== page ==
I have a sort of sea-feeling here in the country, now that the ground is all covered with snow,” Melville wrote from Arrowhead, in December of 1850. “I look out my window in the morning when I rise as I would out of a port-hole of a ship in the Atlantic. My room seems a ship’s cabin; & at nights when I wake up & hear the wind shrieking, I almost fancy there is too much sail on the house, & I had better go on the roof & rig the chimney.”
Lizzie was probably nursing Malcolm when Melville began writing “Moby-Dick,” in which Ishmael spies, near the Pequod, whale cows nursing their calves, who, “as human infants while suckling will calmly and fixedly gaze away from the breast, as if leading two different lives.” But, for much of the time Melville was writing “Moby-Dick,” Lizzie was pregnant.
Locked in his study like Ahab in his cabin, the women his crew, Melville felt he had the whole book in his head; it was just a matter of getting it down. “Taking a book off the brain,” he wrote to a friend, “is akin to the ticklish & dangerous business of taking an old painting off a panel—you have to scrape off the whole brain in order to get at it with due safety—& even then, the painting may not be worth the trouble.” He rose at around eight in the morning and wrote until two-thirty in the afternoon, when he took a break to eat, and to feed his horse and cow their dinner. He despised interruption. “Herman I hope returned home safe after dumping me & my trunks out so unceremoniously at the Depot,” his furious mother wrote. “He hurried off as if his life had depended upon his speed.”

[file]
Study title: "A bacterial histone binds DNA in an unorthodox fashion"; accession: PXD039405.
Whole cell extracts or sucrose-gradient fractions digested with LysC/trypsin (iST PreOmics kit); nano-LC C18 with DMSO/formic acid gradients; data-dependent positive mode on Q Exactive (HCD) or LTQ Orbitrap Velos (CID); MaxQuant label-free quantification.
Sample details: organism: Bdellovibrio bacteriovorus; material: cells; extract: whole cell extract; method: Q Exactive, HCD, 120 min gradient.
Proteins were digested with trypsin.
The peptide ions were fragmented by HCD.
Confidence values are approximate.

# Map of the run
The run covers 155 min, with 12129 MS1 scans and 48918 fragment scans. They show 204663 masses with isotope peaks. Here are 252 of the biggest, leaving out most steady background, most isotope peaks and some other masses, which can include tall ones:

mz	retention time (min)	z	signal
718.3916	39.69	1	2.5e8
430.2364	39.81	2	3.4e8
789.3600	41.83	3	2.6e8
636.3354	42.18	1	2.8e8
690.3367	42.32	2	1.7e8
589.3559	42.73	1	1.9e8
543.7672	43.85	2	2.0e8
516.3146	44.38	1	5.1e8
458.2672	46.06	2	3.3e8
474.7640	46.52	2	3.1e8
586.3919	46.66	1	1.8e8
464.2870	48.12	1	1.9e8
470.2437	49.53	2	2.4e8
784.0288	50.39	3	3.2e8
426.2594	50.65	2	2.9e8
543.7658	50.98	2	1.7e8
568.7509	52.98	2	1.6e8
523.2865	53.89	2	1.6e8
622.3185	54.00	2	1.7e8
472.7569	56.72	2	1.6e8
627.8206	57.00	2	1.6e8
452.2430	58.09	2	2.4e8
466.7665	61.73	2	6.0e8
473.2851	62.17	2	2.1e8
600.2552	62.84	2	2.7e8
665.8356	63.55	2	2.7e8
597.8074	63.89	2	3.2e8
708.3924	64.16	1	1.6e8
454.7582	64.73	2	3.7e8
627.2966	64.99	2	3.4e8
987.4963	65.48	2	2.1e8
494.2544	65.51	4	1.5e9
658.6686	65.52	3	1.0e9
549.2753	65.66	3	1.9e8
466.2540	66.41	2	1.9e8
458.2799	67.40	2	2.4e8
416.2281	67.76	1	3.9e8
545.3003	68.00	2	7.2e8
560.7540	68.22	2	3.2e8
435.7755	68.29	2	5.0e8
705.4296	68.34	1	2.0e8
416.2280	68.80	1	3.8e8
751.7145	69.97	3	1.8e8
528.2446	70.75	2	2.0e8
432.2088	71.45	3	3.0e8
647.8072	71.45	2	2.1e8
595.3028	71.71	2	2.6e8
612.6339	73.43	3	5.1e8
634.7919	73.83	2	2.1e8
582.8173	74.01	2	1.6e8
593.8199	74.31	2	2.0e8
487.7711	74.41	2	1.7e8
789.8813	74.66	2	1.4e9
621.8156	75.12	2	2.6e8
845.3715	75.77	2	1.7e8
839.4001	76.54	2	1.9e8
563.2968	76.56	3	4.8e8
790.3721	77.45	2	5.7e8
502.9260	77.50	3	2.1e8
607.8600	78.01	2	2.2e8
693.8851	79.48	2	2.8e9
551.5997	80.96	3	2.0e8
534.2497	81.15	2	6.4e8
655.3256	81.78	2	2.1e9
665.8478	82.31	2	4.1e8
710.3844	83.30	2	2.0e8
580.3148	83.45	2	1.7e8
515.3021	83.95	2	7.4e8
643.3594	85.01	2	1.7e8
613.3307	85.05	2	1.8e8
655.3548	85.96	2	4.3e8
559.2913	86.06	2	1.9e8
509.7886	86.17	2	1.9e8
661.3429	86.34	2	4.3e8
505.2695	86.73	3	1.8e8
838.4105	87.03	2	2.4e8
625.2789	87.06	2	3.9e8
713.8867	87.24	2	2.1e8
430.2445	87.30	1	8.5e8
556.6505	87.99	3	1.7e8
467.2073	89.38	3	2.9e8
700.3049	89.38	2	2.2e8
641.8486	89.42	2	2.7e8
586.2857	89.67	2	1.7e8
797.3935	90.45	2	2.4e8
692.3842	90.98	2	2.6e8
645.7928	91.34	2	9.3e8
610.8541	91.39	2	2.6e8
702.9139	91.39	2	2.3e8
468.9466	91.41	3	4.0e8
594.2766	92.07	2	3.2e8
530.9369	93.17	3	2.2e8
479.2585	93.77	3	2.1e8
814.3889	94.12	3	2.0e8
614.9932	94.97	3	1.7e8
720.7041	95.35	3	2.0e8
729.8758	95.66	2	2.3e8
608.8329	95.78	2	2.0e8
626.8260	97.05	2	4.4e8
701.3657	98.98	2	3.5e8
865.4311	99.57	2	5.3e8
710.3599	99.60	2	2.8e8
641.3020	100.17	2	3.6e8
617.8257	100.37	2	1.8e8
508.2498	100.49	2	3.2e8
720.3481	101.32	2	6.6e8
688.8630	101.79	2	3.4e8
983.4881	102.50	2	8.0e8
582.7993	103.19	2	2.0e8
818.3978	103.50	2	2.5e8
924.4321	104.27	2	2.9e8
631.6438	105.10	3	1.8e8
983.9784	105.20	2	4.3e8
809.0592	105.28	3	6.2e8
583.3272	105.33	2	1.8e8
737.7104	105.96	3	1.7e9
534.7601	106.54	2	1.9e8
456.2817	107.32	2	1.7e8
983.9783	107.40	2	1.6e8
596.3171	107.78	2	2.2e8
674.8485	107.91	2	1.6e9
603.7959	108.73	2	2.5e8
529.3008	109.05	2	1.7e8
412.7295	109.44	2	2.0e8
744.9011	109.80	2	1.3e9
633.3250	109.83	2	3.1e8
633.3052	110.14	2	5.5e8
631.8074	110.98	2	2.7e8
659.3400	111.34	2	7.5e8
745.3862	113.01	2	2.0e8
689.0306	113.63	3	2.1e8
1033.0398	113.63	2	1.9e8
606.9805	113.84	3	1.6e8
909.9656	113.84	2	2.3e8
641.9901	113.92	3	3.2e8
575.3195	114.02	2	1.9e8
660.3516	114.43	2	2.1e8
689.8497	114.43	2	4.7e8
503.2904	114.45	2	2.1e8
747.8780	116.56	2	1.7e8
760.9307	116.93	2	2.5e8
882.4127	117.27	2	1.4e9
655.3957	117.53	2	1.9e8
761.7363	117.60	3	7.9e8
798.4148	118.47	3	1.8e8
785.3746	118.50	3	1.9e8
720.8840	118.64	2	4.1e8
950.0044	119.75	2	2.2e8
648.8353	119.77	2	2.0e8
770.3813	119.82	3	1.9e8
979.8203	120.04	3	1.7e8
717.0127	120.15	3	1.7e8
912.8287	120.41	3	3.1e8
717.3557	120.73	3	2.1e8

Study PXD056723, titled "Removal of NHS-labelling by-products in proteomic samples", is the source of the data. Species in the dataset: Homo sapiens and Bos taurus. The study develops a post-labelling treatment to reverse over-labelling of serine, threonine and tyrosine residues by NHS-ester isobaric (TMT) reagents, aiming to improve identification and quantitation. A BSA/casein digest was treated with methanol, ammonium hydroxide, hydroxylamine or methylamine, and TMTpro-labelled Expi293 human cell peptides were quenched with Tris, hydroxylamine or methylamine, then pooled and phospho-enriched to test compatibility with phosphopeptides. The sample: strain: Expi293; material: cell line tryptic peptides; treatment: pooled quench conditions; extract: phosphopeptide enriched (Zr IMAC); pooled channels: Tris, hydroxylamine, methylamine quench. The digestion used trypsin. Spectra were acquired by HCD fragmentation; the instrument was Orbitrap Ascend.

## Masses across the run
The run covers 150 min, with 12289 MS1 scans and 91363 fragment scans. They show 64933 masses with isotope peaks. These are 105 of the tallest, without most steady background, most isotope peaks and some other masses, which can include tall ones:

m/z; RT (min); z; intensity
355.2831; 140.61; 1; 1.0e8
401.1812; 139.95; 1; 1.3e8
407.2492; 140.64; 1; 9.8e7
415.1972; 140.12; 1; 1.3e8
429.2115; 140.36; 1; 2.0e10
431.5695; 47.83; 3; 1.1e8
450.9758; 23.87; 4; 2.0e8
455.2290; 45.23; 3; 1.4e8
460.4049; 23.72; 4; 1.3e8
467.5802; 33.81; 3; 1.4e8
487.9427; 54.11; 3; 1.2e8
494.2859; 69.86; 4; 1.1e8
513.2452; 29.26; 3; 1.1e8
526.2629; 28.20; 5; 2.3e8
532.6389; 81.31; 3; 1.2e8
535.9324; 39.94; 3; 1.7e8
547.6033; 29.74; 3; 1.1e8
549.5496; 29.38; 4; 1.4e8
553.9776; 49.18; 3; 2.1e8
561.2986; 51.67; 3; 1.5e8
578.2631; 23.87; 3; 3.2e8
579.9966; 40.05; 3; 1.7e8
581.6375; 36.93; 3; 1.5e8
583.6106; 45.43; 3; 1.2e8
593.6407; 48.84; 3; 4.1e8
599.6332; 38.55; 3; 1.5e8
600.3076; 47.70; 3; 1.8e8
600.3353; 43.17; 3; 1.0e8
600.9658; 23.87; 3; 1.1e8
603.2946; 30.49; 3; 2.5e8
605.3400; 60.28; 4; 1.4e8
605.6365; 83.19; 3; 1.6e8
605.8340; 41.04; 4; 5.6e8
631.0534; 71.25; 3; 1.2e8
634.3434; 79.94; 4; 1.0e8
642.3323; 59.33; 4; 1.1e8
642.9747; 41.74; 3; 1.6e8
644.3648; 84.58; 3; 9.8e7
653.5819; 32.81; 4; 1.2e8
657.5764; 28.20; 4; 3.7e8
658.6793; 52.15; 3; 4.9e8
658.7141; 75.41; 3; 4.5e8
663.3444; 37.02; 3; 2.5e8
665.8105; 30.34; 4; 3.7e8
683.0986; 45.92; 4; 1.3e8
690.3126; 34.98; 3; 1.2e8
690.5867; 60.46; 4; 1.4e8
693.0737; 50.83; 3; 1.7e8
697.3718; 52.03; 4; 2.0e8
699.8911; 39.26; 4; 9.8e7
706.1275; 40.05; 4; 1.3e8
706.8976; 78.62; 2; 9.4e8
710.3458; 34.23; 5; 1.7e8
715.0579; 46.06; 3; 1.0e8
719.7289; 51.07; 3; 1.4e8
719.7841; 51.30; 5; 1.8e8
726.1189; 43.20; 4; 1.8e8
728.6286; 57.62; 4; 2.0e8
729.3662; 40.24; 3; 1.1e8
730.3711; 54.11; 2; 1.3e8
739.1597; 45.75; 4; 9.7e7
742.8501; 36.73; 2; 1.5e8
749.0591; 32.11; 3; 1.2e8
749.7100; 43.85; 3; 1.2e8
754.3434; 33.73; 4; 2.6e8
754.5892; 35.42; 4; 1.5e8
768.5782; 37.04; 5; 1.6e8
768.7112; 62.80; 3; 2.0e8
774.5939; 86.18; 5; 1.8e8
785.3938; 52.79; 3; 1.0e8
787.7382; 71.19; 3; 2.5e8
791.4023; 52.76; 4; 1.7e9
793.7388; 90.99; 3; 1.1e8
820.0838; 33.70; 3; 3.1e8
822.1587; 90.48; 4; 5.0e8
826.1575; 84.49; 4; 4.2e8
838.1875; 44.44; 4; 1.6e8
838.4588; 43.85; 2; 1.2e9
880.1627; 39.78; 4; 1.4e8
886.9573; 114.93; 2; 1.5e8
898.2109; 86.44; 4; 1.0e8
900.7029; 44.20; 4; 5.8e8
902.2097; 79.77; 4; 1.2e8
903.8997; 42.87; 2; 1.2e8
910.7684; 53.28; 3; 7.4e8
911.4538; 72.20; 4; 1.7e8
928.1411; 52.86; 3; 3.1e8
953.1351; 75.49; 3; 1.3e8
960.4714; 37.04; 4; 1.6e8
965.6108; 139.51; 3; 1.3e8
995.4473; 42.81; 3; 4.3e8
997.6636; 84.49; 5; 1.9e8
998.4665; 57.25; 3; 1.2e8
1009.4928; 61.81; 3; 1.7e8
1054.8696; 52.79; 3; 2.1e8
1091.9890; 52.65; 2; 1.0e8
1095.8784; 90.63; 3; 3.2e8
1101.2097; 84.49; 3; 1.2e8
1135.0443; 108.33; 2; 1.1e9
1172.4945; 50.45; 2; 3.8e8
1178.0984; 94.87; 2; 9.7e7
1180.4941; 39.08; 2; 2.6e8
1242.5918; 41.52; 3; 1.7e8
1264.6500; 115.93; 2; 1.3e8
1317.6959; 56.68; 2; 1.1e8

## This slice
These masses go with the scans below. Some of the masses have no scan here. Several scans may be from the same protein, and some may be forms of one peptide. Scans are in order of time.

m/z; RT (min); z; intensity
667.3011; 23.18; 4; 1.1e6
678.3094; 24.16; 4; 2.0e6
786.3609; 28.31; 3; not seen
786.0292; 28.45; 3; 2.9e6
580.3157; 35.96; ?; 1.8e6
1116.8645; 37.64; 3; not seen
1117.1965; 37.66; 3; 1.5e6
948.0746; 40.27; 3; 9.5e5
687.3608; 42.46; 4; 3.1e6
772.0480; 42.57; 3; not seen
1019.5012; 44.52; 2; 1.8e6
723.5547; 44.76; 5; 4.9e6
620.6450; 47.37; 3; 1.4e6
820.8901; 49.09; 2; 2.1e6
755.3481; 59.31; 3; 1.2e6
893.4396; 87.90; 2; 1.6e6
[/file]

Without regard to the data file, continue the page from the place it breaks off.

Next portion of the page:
Every day, on board the Pequod, Ishmael looks out for a glimpse of Ahab, with a peg leg made out of whalebone. Finally, in Chapter 28, the captain emerges:
He looked like a man cut away from the stake, when the fire has overrunningly wasted all the limbs without consuming them, or taking away one particle from their compacted aged robustness. His whole high, broad form, seemed made of solid bronze, and shaped in an unalterable mould, like Cellini’s cast Perseus. Threading its way out from among his grey hairs, and continuing right down one side of his tawny scorched face and neck, till it disappeared in his clothing, you saw a slender rod-like mark, lividly whitish. It resembled that perpendicular seam sometimes made in the straight, lofty trunk of a great tree, when the upper lightning tearingly darts down it, and without wrenching a single twig, peels and grooves out the bark from top to bottom, ere running off into the soil, leaving the tree still greenly alive, but branded.
A half-inch hole had been drilled into the plank of the quarterdeck. “His bone leg steadied in that hole; one arm elevated, and holding by a shroud; Captain Ahab stood erect, looking straight out beyond the ship’s ever-pitching prow.” It might just be the best entrance in American literature. He’s like one thing, he’s like another, or another, or another, or yet another. To the devil you and your daguerreotype! Prose, man! Poetry! Philosophy! Meet thee evil! “For a Khan of the plank, and a king of the sea, and a great lord of Leviathans was Ahab.” Melville wrote with sharpened bone. He meant his scope to be the whole great whale of the world.